Well I am definitely going to finish out the Dragonfly and I am pretty set on the Long EZ, although the way prices of materials and shipping are going it is just about cheaper to buy a flying plane than purchase the materials! My "original" plan was to finish out the Dragonfly with the Corvair motor and fly it as much as possible. As I get closer to the checkride I am revising that plan. In fact I purposefully cut back on working on the Dragonfly as I am aware of my proclivities and know full well if I had both a flying plane and the certificate in my hand temptation would get the better of me and I would start flying it before I probably should.This thread feels a little like deja vu.
As has been said, mission is an important starting point. I started out looking for VW powered stuff because of, well, limited funds. The Sonerai and the KR2 were a couple of models that were initially high on my list, until I sat in a couple (and I'm much smaller than you). While I was still a student, I bought a Dragonfly that only had 3 hrs on it, and moved it on a trailer (and the roof of my car) to my local municipal airport. Got it reassembled on the ramp (different days), and an instructor acquaintance made the new 1st flight. Around the pattern once and back on the ground with a melted piston. After Viking (the original) rebuilt it, a different CFI acquaintance did the next 1st flight. Another melted piston, but this time 3 porpoises and a broken canard on landing. I lucked out and because the original builder sold to me so cheap, I was able to recover almost all my investment when I sold the wreck.
Obviously not a pleasant experience at the time, but things actually worked out better for me. I ended up buying a 1/3 share of a Luscombe 8A for less than I'd paid for the Dragonfly, with the seller (a CFI) ultimately becoming a good friend and taking me all the way to my private ticket without charging me. Even bigger, it opened up another entire universe of flying for me. If I'd been able to continue with the Dragonfly, I would have missed out on grass strips, which have become more frequent destinations than paved airports. It more than doubled my options when flying purely for fun. It also greatly opened up the number of options for my 1st homebuilt purchase, since *many* of the great deals we're likely to find on the homebuilt market have the little wheel in back. My 1st homebuilt was a Thorp T-18, and the Luscombe was great prep. After about 60 hrs in the Luscombe, the T-18 was a no-brainer to fly. Still good for grass strips, and the strip where I first flew it is now where I live & keep my planes.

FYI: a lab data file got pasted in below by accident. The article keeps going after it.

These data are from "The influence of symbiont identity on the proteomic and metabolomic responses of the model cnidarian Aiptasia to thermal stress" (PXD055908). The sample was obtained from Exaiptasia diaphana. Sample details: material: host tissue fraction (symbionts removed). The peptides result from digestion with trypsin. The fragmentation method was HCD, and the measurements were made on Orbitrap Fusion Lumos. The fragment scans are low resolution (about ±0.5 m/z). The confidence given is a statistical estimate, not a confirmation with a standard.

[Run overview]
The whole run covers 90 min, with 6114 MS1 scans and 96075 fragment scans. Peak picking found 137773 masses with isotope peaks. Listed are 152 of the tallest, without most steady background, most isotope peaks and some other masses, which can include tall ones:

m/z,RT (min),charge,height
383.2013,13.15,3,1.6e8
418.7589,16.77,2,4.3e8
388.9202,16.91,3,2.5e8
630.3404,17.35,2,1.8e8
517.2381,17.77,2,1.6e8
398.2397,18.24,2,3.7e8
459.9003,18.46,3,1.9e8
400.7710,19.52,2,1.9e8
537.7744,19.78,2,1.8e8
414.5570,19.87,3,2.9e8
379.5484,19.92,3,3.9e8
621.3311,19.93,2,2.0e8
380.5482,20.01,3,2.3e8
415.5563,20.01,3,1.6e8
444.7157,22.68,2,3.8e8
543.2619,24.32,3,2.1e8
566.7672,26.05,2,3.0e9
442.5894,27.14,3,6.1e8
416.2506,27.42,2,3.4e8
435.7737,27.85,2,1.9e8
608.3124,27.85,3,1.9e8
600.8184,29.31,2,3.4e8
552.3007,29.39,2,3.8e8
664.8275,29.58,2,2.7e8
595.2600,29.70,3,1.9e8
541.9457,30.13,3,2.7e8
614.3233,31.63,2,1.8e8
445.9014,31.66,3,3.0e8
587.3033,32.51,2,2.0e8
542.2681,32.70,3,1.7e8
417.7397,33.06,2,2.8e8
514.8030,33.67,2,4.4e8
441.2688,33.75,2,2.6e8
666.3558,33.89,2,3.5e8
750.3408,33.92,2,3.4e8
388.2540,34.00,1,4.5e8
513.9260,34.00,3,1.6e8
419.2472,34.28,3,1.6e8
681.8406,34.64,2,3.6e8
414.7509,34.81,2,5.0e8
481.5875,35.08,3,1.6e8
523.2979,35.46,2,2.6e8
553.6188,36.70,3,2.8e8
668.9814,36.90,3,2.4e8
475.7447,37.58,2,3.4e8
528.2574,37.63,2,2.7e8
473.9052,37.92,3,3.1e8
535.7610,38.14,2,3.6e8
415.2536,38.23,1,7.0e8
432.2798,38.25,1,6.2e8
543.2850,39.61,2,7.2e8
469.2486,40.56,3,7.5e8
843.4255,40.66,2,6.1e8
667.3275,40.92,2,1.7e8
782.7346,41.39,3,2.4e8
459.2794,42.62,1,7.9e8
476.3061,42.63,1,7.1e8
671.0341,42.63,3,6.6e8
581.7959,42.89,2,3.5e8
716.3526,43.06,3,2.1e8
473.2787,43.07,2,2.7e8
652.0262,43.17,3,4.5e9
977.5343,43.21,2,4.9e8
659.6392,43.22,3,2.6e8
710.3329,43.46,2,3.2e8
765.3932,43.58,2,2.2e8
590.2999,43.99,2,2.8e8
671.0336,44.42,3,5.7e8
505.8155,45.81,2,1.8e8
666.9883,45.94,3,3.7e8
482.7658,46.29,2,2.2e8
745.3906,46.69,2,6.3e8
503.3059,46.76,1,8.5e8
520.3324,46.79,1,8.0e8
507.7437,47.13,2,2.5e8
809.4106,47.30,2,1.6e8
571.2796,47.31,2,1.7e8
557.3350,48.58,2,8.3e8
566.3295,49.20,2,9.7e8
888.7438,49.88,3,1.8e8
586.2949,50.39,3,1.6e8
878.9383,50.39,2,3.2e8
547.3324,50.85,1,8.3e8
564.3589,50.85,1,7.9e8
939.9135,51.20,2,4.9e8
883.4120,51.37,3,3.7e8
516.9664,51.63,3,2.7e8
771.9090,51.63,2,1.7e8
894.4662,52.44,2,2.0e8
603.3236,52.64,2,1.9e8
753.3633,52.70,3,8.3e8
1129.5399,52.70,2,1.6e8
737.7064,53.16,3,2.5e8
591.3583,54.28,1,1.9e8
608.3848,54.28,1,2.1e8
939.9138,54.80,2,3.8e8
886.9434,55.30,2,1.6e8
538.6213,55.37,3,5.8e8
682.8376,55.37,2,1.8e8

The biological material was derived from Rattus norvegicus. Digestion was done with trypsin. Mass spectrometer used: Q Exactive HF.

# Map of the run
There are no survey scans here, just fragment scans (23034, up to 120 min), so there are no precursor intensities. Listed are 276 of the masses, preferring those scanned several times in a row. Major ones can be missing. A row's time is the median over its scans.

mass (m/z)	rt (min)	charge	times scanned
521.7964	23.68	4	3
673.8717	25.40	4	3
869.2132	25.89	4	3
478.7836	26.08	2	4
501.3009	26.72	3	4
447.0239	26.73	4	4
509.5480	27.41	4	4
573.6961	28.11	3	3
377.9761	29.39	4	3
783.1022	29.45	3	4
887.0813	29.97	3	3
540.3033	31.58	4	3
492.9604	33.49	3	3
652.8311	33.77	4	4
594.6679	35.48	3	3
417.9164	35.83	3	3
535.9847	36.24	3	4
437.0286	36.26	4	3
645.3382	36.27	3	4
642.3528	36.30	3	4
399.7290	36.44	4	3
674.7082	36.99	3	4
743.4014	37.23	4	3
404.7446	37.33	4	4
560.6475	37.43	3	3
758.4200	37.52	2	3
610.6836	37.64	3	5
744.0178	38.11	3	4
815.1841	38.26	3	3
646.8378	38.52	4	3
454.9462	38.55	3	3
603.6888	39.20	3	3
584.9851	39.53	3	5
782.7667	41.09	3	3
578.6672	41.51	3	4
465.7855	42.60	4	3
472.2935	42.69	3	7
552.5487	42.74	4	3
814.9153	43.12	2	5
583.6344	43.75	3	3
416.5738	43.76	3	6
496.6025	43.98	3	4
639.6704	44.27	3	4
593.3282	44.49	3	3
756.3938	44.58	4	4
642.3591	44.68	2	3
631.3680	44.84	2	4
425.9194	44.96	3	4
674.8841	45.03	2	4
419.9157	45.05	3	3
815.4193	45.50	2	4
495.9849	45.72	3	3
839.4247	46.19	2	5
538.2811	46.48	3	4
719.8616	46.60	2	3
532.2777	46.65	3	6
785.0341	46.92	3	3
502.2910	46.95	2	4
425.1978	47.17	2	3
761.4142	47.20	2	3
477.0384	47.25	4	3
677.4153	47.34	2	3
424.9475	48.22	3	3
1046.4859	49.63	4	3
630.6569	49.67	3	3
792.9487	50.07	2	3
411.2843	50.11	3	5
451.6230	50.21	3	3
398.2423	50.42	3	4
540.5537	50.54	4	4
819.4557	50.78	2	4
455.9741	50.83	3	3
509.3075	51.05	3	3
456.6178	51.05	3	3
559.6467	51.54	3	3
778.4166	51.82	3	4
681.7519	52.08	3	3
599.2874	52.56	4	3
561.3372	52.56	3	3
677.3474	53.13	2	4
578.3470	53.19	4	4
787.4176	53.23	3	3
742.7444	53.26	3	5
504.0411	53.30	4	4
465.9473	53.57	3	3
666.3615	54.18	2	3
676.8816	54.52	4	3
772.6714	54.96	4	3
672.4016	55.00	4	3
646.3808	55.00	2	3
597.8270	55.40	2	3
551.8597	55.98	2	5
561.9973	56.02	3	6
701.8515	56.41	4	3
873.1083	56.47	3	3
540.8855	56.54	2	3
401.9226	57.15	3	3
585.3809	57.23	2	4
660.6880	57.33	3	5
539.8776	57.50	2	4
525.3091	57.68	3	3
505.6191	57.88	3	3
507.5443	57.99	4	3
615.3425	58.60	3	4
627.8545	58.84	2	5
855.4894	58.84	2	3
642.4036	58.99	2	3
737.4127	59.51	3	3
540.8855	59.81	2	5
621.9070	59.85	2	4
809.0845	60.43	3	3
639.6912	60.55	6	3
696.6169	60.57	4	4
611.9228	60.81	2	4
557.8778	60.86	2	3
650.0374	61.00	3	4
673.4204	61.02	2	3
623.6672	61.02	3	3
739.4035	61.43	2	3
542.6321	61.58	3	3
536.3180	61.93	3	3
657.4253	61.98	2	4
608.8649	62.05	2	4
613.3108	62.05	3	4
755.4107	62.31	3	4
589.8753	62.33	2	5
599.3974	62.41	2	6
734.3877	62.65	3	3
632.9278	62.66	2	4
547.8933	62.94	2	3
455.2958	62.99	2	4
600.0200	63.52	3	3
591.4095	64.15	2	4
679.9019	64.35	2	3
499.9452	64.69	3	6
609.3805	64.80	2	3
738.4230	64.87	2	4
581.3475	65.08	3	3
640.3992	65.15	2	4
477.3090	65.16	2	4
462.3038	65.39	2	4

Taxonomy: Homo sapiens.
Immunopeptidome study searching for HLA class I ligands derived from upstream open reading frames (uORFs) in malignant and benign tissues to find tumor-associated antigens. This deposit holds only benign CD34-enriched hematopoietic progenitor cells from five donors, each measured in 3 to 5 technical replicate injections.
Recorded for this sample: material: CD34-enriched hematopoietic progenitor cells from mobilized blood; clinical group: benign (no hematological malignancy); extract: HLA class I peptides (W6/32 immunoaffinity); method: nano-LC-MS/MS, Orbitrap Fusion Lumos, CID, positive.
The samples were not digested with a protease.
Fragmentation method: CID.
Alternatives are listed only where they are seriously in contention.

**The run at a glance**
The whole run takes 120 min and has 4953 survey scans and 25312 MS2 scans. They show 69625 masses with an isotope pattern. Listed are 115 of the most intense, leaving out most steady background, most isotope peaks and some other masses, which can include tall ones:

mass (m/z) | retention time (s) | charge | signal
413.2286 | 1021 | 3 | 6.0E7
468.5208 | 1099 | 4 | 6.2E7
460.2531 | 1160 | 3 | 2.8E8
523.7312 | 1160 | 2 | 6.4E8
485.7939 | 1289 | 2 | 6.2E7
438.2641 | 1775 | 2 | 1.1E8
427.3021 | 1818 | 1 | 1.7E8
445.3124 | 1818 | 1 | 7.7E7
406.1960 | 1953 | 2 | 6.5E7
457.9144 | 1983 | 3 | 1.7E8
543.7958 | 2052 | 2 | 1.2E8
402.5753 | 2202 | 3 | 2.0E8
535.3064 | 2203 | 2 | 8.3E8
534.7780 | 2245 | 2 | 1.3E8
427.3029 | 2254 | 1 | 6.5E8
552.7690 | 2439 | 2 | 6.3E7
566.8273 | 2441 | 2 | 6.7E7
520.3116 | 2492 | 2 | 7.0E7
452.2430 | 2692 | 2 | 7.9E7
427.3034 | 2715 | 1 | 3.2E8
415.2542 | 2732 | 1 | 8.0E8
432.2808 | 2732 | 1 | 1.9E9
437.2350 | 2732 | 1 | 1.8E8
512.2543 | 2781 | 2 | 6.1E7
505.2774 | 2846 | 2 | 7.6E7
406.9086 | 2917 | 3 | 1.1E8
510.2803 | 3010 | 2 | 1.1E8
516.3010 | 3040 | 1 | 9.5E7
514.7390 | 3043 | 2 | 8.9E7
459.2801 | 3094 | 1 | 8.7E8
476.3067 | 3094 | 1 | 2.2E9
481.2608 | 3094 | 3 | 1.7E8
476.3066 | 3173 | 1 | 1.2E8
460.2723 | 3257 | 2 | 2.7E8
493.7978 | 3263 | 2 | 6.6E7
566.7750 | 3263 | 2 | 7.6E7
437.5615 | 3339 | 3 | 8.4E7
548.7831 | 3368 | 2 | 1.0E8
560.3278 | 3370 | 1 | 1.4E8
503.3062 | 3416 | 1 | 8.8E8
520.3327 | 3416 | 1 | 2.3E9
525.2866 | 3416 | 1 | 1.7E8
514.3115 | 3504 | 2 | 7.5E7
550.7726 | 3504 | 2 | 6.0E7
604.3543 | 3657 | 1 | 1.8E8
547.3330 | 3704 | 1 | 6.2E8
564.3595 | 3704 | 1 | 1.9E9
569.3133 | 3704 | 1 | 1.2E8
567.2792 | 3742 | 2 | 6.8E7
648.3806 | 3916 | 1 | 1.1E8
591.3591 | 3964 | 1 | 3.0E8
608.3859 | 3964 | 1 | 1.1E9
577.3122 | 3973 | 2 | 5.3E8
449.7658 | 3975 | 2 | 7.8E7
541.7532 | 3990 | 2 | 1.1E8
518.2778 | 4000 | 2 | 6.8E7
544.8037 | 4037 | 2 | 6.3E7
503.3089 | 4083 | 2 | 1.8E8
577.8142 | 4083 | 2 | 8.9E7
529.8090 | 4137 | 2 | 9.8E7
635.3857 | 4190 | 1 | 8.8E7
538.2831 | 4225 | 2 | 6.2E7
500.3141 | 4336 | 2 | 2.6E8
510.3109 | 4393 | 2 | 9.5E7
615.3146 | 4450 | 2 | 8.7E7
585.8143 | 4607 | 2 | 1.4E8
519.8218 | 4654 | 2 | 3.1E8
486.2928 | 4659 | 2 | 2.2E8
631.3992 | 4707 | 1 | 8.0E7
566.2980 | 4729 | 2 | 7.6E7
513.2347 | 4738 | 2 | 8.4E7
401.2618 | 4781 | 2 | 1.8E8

Your goals are your goals; just be aware of all possibilities before you make a choice.
BTW, if you have to tie down outside, a fabric covered a/c may do ok for a short period but I'd plan on long term issues, especially if you're in the south. And as much as I like alternative engines, I'm honest with myself that they are statistically likely to require much more 'fiddling' and maintenance than a typical traditional a/c engine. Most of the smaller traditional a/c engines can be operated at roughly the same fuel burn as a VW or Corvair, if you're willing to pull the go lever back after takeoff. ex: I fly my 180 HP RV6 locally at ~5.3 gph. A small Continental in a relatively clean light airframe will be well under that, and not be always on the edge like a VW. The downside for any of the old certified a/c, of course, is the need for an IA at annual time and the ever present risk of ADs on those old designs. A homebuilt with the small a/c engine lets you use an A&P for the annual, with little AD risk.
Metal Luscombe, metal C120/140, and of course the batch of metal nosedraggers, if you decide you want to stick with Dragonfly/VE/etc type aircraft in the future.
As far as the VW engine, I have a fair amount of familiarity with it and will not need to run to an A&P to fix or sign off on issues an old airplane will surely have.